I have recently finished reading a book I bought from a gift shop at the famous Gethsemane Abbey in Trappist, Kentucky. Pater Bernhardus: Martin Luther and Bernard of Clairvaux, written by the German Catholic theologian Franz Posset is a study in the theologies of the last of the Church Fathers, St. Bernard, and the Protestant reformer Martin Luther. As you may have guessed from my previous posts, I tend to focus on Christology through an ecumenical (particularly Lutheran-Catholic) lens to understand Christ and the Church in the modern world. Posset’s thesis is that Martin Luther, though a Protestant reformer, was greatly influenced by St. Bernard of Clairvaux, the twelfth century Cistercian. Although Luther eventually abandoned monasticism altogether, Luther was knowingly (and unknowingly) influenced by Bernard. Sixteenth century libraries, unlike libraries today, contained Bernardine works alongside pseudo-Bernardine ones, making difficult a correct understanding of the medieval saint. In addition to a handful of authentic Bernardine sermons, Luther leaned much about this Church Father from The Golden Legend written by the hagiographer Jacobus de Voragine and the Vita Bern. Posset breaks down Pater Bernhardus according to the Reformation solas (Grace Alone, Faith Alone, Christ Alone, Evangelization Alone), and by comparing the two men, attempts to prove that the Reformation cries (the solas) were not Lutheran inventions but were sometimes adopted from Bernard’s own teachings, given nearly four hundred years earlier. Posset argues that Luther and Bernard hold in common what the author calls an “affective christocentrism.”
When one reviews Luther’s deep appreciation of Bernard’s sermons on the advent, incarnation, and passion of Christ, and of the bernardine concepts of contrition, humility, self-knowledge, God-knowledge, self-judgment, grace, faith, and Christ’s double right to heaven – which taken together we call his affective christocentrism – one can better understand why the reformer ranked Bernard ‘higher than any monk or priest on earth’ and could state unequivocally that ‘Bernard is above all the teachers in the Church.’(337).
Of course, Luther was not in complete agreement with Bernard, but hostility was often a result of a false understanding of the monk’s teachings, taken from pseudo-Bernardine sources. Interestingly, though an enemy of the cloister, Luther was more influenced by monastic tradition than he was by scholasticism, which Luther openly attacked shortly before his 1517 Ninety-Five Theses on the Power and Efficacy of Indulgences. Martin Luther is certainly a complex character, one whom many people have attempted to understand. Like Bernard, de-mythologizing the life of Luther can be challenging. Posset has also written a biography of Martin Luther (The Real Luther), another recent attempt to understand this complex man. Posset is convinced that Lutheran scholarship is still in its birth pangs because a huge aspect of Luther’s theology has been overlooked. By acknowledging Luther’s monastic influence, the author hopes that his books will help further ecumenical relations, help Catholics come to a better understanding of St. Bernard and his teachings, and help Lutherans come to a better understanding of the man they claim as the founder of their churches. I will outline some of Posset’s arguments in the next post. It is not common for a Catholic theologian to invest so much time and effort into understanding the life of an excommunicated “schismatic”, but Posset hopes to help Christians approach ecumenical dialogue responsibly and honestly, with a good understanding of each other’s traditions.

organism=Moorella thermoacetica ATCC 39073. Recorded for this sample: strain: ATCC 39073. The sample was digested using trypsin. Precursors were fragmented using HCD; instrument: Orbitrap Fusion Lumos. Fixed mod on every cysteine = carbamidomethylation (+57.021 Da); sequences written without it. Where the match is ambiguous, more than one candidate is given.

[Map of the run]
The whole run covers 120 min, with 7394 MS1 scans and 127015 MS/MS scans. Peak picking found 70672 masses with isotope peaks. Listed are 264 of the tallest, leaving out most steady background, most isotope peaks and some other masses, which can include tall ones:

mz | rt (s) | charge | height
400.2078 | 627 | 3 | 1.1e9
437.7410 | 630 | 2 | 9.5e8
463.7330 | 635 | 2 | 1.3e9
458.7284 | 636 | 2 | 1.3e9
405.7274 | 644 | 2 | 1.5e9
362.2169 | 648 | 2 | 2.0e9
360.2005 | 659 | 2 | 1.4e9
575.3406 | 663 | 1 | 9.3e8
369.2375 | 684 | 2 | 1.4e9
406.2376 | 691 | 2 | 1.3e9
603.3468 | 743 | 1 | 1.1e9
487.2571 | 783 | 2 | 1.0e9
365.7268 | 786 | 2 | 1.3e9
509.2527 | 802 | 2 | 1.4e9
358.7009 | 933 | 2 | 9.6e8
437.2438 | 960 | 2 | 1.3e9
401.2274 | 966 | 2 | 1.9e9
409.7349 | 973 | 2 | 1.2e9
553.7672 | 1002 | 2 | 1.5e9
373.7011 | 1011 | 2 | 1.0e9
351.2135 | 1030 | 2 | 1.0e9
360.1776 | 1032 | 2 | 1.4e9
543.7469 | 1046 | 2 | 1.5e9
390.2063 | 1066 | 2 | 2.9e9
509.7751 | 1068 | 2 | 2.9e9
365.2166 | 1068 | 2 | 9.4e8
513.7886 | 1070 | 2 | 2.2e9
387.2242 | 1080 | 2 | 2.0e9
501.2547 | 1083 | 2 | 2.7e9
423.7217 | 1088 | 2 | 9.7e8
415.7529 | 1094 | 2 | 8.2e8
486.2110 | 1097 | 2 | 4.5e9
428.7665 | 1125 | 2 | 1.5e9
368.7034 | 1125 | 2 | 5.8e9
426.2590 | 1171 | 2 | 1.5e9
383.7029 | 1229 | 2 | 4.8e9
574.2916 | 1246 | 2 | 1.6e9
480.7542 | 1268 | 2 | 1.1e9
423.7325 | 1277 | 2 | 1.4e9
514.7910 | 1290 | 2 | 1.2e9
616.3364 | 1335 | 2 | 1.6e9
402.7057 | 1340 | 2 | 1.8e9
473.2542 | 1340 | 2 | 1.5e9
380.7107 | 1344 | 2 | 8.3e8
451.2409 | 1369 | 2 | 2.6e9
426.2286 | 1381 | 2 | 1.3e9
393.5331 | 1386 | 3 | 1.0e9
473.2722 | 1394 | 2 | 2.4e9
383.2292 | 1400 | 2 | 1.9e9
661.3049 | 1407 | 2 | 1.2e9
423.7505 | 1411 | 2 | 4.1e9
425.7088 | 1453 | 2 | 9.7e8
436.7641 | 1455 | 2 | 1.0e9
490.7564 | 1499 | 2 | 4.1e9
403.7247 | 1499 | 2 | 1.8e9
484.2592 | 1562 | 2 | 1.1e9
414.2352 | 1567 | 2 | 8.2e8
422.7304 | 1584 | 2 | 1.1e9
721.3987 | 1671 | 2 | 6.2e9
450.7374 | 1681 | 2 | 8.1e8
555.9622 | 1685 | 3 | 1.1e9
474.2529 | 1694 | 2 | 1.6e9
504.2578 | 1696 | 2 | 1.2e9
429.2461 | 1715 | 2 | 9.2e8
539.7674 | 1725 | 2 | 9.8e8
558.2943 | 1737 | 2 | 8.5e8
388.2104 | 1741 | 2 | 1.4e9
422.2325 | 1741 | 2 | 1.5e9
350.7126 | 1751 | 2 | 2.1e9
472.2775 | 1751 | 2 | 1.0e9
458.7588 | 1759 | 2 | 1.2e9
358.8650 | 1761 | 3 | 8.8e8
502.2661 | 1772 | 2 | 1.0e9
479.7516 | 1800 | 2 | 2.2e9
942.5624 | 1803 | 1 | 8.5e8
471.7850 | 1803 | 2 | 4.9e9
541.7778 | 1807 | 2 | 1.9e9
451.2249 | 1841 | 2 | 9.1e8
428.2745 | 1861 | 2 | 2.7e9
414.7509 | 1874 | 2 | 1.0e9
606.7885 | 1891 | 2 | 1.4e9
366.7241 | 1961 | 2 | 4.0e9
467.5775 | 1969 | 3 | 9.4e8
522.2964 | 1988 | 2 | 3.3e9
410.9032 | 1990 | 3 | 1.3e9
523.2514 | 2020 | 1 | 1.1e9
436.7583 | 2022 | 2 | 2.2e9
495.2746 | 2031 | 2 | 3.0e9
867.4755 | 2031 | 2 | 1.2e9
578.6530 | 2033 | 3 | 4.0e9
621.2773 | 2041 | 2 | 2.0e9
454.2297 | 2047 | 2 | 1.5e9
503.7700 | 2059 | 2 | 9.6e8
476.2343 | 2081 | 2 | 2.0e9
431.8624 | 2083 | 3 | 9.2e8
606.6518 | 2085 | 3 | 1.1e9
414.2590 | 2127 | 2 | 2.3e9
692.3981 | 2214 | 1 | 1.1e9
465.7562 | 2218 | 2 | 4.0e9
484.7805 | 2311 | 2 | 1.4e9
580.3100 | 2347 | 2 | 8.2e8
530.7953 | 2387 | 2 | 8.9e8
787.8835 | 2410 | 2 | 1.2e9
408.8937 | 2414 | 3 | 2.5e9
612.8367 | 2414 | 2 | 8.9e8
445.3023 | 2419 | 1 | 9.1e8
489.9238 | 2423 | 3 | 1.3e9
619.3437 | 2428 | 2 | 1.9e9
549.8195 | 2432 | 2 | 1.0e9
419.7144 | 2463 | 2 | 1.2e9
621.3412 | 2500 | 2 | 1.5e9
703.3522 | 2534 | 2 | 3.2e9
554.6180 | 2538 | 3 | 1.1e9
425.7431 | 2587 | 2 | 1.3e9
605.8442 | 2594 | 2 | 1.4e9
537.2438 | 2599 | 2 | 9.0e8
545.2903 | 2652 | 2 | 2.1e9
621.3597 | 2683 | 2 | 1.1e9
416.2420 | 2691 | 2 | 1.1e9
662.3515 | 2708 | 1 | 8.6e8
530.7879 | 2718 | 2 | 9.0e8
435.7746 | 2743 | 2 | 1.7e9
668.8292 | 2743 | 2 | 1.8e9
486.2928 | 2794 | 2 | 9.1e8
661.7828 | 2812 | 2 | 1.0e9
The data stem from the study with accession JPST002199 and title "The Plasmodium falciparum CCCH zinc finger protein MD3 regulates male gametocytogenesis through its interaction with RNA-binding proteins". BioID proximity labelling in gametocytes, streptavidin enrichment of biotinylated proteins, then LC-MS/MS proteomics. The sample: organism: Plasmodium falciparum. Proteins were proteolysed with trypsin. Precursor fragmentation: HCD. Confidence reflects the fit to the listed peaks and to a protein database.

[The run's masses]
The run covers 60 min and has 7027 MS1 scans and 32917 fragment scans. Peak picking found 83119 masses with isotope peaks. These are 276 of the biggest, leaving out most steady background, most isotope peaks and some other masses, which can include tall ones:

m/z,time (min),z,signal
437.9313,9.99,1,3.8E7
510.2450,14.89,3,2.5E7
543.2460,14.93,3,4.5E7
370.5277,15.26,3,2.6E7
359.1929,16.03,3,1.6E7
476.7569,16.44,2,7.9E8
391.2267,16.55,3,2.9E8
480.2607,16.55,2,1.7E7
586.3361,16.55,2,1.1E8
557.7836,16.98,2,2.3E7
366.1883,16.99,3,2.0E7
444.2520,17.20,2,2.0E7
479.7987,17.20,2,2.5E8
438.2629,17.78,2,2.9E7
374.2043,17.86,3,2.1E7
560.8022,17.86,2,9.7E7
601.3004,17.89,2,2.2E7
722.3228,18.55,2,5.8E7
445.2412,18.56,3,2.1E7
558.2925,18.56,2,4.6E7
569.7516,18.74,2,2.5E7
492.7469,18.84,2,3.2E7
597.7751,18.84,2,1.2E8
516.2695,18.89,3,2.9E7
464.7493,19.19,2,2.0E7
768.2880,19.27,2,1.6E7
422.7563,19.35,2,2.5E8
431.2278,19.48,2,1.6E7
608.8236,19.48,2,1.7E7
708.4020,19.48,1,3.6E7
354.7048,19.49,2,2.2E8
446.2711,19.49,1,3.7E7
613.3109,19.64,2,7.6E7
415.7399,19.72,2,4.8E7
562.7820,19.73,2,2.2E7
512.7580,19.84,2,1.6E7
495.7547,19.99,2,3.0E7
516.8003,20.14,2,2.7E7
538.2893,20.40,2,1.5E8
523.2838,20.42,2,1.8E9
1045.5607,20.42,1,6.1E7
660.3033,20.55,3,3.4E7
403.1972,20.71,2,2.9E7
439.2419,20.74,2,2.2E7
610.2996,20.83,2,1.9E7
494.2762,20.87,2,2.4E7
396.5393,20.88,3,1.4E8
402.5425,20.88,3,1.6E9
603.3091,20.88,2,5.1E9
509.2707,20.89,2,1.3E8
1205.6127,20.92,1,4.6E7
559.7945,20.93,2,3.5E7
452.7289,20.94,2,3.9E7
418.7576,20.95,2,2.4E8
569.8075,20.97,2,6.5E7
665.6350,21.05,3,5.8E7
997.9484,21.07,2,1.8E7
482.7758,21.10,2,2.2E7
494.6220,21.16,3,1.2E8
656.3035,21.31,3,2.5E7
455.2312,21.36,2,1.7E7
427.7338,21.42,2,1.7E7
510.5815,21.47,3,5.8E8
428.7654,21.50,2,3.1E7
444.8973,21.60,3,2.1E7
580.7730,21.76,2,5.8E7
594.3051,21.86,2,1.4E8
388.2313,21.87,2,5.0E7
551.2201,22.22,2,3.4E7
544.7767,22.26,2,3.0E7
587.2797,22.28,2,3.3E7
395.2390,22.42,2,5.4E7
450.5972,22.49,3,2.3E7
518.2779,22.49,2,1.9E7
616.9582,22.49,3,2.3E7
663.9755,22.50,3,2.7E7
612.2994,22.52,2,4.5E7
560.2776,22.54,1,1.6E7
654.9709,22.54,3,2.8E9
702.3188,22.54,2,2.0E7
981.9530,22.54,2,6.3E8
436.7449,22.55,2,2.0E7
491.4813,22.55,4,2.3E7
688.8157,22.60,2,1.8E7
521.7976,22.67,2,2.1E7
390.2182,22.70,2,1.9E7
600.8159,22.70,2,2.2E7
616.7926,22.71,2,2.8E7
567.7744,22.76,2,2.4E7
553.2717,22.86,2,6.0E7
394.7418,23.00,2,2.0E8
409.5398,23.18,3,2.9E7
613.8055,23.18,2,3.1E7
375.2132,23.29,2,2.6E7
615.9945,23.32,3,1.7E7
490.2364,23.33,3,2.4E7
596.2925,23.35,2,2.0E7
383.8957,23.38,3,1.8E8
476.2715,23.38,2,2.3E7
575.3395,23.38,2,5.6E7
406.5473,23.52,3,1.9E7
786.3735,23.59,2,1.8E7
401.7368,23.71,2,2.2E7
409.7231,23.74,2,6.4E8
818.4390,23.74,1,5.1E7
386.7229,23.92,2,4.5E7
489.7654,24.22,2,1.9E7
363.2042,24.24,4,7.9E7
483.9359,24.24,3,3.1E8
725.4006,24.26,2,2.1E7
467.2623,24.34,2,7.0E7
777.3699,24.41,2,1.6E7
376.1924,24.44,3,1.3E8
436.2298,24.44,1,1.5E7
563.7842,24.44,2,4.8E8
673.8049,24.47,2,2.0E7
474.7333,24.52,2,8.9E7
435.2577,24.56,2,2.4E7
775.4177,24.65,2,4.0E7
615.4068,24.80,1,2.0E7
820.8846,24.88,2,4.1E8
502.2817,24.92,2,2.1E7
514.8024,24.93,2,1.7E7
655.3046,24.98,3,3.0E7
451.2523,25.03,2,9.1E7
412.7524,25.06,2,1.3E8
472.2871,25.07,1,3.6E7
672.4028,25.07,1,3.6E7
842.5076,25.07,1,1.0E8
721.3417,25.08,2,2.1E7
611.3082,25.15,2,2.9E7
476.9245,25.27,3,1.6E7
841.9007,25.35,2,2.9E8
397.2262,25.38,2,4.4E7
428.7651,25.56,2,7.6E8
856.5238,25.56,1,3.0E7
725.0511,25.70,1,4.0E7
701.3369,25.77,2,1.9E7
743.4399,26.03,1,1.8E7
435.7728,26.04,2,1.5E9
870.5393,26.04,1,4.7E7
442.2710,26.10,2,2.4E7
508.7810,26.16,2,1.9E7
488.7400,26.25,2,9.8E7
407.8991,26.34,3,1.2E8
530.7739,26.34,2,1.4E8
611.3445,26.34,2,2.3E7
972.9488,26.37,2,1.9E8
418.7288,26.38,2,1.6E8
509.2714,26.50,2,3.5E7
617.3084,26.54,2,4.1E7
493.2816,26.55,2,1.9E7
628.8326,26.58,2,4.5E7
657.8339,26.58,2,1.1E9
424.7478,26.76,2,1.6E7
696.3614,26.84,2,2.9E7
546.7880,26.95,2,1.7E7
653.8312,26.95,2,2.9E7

Perhaps the bernardine/cistercian tradition is predestined – because of its specific bernardine spirituality and its affinity with Reformation concerns – to become the agent of further redintegratio between the two separated streams of western Christianity, Catholicism and Protestantism. There is no doubt that ‘Bernard can be a meeting ground for catholic-protestant dialogue’. In the future, the two streams may again flow together to form one gospel-centered Catholic Church by reappropriating these two giants of western spirituality. (393-394).
I definitely recommend this book not so much because of its great writing style (the writing is okay) but because of its content and the questions that this book explores. Copies of this book are admittedly expensive though (I own a cheap, faulty copy), so I hope to comment further on this book in the future so that others too may feel inclined to join in the dialogue.